Using XMLink Universal Gateway

Chapter 5. Building and Accessing Enterprise Services

This chapter describes the steps for using XMLink Universal Gateway to access enterprise services.

Writing Enterprise Services

The first step is to decide what business assets will be advertised as enterprise business services. The business logic for these assets can be:

Deploying Enterprise Services

Once the code is available for these enterprise business services, it needs to be made available to XMLink Universal Gateway.

One way to do this would be to publish the service and create WSDL files to describe the input and output parameters of the service.

WebSphere Application Server has tools and wizards to help you publish services and create the WSDL and SOAP files.

Deploying the Gateway Adapter EJB

For RMI/IIOP implementations, the Gateway Adapter EJB must be installed and deployed on the EIS. In most cases, the EIS machine would be a J2EE application server, like IBM WebSphere. Follow the application server's instructions for deployment of EJBs.

Configuring the Gateway Adapter EJB

For RMI/IIOP implementations, the Gateway Adapter EJB must be configured with:

For more information on configuring the EIS machine, see "Configuring the Enterprise Information System Machine."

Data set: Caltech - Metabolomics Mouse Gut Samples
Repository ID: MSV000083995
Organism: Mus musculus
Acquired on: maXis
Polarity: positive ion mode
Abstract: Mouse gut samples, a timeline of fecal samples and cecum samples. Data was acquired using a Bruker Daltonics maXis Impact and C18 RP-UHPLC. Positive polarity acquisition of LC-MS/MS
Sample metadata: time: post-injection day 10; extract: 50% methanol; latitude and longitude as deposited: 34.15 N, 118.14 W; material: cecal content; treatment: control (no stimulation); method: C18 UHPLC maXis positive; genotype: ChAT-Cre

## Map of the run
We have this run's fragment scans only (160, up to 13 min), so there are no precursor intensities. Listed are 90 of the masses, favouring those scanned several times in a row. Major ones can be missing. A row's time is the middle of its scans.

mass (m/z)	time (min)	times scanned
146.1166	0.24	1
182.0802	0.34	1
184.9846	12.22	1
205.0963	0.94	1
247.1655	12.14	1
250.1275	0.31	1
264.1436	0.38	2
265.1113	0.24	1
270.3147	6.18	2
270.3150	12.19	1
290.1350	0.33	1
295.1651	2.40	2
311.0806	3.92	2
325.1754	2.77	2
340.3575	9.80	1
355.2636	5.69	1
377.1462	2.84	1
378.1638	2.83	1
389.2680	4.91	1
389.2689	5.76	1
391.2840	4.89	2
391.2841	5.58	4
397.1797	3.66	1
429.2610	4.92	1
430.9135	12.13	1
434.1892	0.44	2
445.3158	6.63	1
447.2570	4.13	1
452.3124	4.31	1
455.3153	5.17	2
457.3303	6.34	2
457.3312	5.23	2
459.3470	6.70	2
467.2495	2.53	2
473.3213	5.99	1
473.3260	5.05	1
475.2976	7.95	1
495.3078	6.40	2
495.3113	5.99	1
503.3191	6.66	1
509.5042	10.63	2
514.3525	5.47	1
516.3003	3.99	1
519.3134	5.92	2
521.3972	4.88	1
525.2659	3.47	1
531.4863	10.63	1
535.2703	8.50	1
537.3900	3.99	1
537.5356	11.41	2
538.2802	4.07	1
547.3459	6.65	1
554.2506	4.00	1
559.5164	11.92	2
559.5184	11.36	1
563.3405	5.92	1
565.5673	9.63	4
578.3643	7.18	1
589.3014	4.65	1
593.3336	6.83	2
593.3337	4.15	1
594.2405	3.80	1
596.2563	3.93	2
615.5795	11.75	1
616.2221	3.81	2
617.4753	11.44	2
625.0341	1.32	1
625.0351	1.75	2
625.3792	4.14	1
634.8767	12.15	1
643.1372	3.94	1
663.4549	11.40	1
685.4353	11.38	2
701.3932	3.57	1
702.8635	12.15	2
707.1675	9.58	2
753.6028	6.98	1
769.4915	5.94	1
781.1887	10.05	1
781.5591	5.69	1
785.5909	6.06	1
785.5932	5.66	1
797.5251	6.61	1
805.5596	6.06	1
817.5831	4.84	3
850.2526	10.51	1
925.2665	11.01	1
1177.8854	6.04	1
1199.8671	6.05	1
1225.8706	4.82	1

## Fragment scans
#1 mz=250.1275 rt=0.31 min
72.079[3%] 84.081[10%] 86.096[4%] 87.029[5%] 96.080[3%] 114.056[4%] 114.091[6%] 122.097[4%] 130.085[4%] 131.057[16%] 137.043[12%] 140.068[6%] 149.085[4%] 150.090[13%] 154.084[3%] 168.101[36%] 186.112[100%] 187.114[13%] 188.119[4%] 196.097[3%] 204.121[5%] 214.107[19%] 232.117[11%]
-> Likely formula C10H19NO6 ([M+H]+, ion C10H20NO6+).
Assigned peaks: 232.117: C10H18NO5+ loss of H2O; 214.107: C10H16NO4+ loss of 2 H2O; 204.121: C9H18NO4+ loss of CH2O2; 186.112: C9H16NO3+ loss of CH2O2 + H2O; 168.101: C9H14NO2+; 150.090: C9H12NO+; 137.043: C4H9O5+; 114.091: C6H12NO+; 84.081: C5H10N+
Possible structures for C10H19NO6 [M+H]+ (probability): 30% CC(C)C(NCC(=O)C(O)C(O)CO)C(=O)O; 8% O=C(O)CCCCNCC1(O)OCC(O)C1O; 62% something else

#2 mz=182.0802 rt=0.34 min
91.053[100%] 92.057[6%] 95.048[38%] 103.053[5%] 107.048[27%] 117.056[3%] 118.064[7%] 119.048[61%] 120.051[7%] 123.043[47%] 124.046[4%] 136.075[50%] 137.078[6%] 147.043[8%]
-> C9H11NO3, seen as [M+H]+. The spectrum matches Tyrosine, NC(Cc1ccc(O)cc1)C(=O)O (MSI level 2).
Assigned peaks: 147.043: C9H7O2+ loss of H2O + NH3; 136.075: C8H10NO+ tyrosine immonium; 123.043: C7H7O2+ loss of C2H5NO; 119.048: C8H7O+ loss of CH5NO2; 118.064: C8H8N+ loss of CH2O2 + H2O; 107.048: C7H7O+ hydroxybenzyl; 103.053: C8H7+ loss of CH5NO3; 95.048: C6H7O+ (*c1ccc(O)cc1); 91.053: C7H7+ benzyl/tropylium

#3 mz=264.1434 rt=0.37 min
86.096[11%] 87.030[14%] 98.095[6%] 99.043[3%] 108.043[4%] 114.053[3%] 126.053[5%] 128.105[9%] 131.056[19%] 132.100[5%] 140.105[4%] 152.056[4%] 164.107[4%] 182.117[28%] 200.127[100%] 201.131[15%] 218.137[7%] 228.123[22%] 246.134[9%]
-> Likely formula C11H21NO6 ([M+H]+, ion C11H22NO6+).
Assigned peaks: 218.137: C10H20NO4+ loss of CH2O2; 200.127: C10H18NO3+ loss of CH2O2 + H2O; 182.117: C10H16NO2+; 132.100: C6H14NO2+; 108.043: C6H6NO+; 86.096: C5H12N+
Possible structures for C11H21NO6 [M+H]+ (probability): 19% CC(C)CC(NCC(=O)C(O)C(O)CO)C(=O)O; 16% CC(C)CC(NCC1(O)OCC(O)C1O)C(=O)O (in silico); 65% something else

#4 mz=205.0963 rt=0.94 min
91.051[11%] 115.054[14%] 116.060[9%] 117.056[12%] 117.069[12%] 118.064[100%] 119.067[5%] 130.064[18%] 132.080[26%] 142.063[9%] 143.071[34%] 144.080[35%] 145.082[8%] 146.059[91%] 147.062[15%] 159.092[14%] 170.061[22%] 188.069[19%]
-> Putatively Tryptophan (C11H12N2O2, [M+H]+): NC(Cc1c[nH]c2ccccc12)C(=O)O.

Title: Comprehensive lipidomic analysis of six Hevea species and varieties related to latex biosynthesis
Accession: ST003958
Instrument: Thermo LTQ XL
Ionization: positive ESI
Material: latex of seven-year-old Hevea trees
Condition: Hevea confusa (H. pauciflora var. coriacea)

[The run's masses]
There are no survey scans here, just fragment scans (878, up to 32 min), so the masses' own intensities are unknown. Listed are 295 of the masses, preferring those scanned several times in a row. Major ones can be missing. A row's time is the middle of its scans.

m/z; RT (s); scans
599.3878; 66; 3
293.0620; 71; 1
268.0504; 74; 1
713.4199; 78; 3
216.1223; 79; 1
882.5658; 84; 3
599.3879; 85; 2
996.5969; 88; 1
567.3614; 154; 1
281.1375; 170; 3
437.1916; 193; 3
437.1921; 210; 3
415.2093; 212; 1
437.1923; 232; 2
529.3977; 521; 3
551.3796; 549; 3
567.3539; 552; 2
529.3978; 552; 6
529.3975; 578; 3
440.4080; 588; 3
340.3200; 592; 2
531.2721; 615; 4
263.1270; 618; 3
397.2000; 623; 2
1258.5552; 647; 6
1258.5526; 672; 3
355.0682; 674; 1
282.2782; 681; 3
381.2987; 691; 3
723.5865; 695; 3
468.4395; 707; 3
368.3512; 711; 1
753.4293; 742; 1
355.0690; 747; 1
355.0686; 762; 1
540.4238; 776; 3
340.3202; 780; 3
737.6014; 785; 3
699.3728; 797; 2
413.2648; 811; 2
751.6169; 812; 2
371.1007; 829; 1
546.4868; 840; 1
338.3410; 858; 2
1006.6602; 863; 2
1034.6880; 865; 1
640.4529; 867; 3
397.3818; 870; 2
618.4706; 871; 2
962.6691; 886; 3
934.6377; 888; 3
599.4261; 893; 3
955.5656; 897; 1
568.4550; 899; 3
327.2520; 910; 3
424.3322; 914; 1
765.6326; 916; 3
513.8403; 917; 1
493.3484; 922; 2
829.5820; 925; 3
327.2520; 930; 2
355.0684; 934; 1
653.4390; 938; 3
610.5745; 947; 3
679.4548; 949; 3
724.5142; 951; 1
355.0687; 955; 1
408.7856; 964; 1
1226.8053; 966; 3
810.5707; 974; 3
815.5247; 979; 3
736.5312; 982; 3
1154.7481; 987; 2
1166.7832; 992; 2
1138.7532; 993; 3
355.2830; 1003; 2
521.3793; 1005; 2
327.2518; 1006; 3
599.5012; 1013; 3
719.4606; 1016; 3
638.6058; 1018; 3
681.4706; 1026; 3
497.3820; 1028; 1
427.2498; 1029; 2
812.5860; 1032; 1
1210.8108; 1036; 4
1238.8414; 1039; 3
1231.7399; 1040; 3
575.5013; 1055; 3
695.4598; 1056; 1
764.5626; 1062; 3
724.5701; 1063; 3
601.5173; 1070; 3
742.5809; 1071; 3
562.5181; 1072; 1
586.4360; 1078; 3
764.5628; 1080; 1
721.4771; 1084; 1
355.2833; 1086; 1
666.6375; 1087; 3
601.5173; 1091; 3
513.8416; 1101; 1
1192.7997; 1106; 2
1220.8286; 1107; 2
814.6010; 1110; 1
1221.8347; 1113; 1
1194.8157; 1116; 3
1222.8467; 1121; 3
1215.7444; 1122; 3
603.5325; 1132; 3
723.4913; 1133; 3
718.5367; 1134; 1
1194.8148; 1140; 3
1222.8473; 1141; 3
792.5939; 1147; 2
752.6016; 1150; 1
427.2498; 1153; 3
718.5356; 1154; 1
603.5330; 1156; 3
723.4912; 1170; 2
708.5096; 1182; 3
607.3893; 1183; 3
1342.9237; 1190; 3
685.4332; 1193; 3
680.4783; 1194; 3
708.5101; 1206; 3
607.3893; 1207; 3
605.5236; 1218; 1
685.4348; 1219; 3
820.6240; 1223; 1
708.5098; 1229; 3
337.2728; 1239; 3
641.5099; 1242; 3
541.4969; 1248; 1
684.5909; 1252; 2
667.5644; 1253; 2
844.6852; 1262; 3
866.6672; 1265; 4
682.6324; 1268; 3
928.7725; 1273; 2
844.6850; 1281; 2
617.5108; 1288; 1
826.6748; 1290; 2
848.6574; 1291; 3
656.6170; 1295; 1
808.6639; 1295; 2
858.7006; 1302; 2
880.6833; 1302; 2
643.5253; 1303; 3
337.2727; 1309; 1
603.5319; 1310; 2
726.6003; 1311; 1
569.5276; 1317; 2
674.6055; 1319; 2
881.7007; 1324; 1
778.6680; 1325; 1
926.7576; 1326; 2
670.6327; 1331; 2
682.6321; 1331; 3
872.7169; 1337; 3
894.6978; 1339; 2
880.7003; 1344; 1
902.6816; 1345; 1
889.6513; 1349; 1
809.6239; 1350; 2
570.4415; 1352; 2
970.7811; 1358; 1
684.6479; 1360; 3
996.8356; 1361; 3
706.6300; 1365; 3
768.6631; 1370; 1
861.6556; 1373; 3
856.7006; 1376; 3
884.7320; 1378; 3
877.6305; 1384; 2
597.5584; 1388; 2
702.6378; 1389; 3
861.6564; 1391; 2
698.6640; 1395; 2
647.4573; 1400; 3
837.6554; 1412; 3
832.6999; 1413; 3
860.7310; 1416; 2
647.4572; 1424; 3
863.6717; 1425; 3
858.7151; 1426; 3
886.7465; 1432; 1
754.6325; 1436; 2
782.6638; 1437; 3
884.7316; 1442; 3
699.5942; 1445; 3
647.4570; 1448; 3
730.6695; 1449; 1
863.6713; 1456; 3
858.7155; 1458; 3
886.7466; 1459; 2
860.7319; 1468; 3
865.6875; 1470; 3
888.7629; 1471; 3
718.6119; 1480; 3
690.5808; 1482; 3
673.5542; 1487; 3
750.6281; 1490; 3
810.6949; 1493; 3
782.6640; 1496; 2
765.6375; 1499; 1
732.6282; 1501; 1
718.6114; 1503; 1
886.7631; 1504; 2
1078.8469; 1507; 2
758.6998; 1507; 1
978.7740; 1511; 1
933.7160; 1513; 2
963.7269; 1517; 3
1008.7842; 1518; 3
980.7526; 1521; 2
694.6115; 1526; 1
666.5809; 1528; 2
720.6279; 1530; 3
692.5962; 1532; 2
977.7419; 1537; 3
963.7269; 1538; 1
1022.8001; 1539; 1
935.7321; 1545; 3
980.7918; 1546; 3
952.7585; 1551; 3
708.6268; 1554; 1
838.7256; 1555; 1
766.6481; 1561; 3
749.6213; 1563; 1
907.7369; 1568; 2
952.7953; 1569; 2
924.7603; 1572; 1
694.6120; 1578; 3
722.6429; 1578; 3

Configuring Services on the Gateway Tuxedo Server

On the Tuxedo server machine, you need to configure the following:

For more information on configuring the Tuxedo server machine, see "Configuring the Tuxedo Server Machine."

Advertising Services to Tuxedo Applications

Once the Gateway Tuxedo Server is installed on the Tuxedo server machine, you need to:

Calling Services from Tuxedo Application

The Tuxedo client makes service calls in the usual manner using tpcall. The Tuxedo client does not need to know where the service will actually be processed. The transfer of data to the EIS machine in order to process the enterprise services is transparent to the Tuxedo client.

Mapping Service Names

When running XMLink Universal Gateway, you need to map the service names if the same name is not used in Tuxedo and on the EIS. The following diagram illustrates how a Tuxedo service (get_cust) can be mapped to service deployed on the EIS (find_client). In this example, a different reference name is specified even though reference names can match either the Tuxedo service or the EIS service.

Figure 5-1 Mapping Service Names